"need" whether or not they are taxable. See http://www.financialaidofficer.com/529plans.
Most unusual, the 529 account is not included in the account owner's
estate for estate tax purposes even though the account owner retains
(1) If the account owner doesn't like the performance of the account,
(s)he is allowed to switch to a different account within the same plan
or another plan, once per year.
(2) The account owner can change the beneficiary.
(3) Only the account owner can authorize distributions from the
account, giving the account owner veto power over the beneficiary's
(4) The account owner can get the money back, subject to the 10%
penalty and liability for income tax on the deferred income.
It is the last category--the ability to recover the fund assets--that
can cause problems. Although as yet we've seen few reported instances
of a state Medicaid agency claiming that these accounts are "available"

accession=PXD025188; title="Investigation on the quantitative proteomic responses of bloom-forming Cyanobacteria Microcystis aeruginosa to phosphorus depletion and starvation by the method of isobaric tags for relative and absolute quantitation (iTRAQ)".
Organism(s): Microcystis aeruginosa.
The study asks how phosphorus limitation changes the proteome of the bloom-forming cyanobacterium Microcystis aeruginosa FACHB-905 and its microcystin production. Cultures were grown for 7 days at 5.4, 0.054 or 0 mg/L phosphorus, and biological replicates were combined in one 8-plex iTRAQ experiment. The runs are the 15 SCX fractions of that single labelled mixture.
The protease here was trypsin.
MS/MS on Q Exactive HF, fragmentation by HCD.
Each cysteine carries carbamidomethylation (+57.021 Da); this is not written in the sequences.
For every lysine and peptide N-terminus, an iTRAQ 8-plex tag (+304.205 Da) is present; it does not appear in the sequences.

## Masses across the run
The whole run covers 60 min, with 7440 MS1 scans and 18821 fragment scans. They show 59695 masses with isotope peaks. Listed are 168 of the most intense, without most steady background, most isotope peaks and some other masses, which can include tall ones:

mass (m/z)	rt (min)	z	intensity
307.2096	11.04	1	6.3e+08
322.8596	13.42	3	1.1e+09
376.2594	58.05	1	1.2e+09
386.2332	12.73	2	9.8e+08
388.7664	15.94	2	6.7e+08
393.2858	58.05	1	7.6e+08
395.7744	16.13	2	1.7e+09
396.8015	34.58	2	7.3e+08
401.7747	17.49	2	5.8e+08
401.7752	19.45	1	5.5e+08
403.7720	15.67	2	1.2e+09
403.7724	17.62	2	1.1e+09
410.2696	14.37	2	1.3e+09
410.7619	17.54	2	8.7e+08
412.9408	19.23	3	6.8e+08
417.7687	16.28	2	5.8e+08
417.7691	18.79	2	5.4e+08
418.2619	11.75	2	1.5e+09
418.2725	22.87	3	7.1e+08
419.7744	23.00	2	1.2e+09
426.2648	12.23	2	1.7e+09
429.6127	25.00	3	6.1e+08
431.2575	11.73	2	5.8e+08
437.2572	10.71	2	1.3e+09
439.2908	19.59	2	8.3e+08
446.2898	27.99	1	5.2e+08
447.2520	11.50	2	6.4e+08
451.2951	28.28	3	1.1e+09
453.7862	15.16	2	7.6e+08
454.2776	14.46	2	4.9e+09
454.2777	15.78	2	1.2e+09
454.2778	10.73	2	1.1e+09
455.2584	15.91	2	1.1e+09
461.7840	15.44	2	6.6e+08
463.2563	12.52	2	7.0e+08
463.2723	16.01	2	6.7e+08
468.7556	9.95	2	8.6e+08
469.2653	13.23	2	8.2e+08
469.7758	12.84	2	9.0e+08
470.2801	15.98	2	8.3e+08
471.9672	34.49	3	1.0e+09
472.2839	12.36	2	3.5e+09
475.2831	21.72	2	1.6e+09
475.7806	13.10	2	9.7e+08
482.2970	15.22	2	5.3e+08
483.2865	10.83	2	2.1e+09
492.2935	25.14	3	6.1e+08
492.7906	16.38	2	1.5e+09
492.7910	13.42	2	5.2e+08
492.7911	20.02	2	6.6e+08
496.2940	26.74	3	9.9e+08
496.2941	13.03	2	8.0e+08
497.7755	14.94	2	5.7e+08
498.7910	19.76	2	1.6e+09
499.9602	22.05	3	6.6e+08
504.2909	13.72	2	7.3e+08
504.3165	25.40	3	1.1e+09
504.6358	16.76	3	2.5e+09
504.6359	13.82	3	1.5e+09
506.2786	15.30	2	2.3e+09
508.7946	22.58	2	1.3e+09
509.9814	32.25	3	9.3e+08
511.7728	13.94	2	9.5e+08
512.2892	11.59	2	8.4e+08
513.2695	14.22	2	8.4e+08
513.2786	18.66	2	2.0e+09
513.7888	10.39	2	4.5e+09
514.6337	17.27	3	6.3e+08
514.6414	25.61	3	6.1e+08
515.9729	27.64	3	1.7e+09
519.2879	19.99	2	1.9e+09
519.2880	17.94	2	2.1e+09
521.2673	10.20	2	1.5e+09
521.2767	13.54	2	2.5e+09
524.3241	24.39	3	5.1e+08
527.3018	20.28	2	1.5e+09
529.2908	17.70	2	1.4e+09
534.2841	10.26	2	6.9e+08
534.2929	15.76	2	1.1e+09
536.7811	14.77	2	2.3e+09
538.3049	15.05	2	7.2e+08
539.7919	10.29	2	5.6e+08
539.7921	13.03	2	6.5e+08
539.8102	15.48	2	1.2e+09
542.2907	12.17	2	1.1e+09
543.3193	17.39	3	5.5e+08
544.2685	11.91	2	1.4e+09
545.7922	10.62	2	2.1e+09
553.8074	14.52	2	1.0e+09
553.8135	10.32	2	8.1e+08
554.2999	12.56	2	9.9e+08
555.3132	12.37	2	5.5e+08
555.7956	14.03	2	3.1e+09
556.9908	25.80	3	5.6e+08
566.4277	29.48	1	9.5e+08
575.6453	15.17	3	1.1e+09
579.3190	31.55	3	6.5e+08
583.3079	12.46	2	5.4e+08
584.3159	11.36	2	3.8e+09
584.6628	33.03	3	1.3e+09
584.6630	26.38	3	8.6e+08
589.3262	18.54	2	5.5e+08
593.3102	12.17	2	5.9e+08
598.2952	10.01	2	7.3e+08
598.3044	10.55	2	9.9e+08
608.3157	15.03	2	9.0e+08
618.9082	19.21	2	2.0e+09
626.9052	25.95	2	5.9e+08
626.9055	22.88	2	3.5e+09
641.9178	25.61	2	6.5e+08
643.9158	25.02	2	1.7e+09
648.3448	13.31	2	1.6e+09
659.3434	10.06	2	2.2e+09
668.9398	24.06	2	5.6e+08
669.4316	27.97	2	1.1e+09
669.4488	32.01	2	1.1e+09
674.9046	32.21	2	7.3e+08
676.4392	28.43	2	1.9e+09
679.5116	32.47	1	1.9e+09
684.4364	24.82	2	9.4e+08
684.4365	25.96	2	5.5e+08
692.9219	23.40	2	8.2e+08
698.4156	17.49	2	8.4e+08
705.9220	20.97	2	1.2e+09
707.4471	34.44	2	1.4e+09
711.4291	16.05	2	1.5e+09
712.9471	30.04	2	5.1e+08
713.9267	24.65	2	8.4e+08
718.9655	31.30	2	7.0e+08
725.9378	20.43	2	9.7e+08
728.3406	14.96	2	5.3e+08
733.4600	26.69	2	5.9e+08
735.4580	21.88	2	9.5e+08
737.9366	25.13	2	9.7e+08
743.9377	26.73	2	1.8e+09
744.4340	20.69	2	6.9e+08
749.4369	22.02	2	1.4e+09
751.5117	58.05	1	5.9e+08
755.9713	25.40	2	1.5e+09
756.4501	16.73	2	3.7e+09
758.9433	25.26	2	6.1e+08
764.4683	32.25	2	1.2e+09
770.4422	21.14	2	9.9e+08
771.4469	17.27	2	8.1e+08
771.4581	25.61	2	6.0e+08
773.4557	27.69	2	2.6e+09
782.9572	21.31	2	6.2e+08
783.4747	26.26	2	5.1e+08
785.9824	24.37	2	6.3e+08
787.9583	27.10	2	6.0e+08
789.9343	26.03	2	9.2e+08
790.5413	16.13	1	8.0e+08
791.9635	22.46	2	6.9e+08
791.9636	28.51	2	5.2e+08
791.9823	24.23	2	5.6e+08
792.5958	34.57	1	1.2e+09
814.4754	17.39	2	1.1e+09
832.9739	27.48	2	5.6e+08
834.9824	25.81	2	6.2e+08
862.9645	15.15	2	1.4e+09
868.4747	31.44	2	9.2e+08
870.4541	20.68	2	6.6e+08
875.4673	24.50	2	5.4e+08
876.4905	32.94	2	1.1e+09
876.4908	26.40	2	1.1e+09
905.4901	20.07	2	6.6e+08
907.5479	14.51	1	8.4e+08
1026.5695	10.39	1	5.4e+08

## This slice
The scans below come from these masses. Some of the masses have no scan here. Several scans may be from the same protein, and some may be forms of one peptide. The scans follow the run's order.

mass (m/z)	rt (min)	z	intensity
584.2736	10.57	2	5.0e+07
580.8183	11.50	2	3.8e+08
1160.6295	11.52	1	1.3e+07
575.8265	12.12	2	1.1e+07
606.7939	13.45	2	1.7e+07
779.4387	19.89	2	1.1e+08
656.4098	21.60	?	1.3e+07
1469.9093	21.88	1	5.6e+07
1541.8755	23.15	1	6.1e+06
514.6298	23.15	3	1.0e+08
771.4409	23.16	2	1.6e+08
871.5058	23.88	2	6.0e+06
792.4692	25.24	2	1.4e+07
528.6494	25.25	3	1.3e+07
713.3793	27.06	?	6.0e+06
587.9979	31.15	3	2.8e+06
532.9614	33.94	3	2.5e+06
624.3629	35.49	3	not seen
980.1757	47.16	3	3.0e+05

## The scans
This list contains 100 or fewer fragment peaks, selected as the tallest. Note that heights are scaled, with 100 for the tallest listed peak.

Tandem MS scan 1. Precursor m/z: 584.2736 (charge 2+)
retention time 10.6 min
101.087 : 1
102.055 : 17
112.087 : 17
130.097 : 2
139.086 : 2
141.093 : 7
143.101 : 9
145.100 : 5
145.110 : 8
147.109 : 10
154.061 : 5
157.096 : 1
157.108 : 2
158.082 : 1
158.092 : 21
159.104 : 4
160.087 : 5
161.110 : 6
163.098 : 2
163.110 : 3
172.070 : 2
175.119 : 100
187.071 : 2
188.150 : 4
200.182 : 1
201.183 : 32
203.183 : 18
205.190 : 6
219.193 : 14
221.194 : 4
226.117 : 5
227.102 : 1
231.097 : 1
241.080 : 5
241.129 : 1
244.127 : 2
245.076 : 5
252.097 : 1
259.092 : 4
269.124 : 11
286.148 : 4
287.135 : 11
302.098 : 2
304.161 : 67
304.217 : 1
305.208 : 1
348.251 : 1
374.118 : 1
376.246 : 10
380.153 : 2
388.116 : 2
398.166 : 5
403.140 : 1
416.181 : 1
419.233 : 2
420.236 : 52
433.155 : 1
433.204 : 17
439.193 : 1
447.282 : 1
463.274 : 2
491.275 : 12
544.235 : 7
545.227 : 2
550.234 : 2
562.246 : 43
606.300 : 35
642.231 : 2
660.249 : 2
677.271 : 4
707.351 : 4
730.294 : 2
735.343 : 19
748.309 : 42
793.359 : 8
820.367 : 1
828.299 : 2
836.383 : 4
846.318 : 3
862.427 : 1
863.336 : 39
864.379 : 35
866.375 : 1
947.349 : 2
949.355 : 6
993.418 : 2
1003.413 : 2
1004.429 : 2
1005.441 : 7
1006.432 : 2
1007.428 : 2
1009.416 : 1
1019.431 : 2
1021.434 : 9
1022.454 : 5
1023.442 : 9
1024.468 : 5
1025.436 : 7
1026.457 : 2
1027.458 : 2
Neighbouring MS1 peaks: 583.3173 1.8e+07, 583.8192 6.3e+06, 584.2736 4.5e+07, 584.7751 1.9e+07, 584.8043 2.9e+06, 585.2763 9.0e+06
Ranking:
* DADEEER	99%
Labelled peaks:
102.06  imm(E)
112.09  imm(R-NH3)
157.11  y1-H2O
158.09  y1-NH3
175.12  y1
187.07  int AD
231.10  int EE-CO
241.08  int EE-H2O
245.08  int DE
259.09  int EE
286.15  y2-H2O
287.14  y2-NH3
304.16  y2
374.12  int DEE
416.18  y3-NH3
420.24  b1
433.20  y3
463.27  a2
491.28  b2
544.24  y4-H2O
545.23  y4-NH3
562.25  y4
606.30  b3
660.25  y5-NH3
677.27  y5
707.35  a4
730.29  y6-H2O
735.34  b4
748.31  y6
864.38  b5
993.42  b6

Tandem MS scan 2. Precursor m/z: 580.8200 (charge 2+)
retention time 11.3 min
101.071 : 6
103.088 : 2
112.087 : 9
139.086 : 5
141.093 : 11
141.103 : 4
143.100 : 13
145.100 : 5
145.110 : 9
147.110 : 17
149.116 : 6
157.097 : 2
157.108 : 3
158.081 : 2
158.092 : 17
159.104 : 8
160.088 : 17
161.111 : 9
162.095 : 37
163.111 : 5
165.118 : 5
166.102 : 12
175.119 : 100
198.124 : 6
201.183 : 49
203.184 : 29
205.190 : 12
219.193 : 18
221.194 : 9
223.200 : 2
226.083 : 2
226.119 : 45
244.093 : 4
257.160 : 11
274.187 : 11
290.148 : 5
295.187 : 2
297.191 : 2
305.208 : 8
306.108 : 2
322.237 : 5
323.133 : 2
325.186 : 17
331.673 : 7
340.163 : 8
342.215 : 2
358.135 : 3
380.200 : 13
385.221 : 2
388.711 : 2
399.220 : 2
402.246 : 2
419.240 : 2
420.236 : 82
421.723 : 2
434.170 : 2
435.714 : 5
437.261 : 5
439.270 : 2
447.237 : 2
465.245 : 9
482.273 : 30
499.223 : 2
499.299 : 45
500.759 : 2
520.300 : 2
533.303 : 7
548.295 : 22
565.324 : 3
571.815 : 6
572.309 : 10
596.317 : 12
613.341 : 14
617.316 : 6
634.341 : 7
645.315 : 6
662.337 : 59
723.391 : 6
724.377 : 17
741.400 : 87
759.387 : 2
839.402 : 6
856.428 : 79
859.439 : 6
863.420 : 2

assets to the account owner, this may only be a matter of time.
Certainly, IRAs are considered available assets in many states despite
the 10% penalty (for those under 59-1/2) and the income tax payable
upon withdrawal. It seems reasonable to infer that the same approach
will be applied to 529 plans unless a legislative remedy directs
A few states have chosen to include creditor protection features in
their 529 plans, but these are in the minority (to date, only Ohio,
Pennsylvania, Alaska, Colorado, Kentucky, Louisiana, Maine, Nebraska,
Tennessee, Virginia and Wisconsin). And the Federal Bankruptcy statutes
were amended to exclude from the bankrupt's estate contributions to 529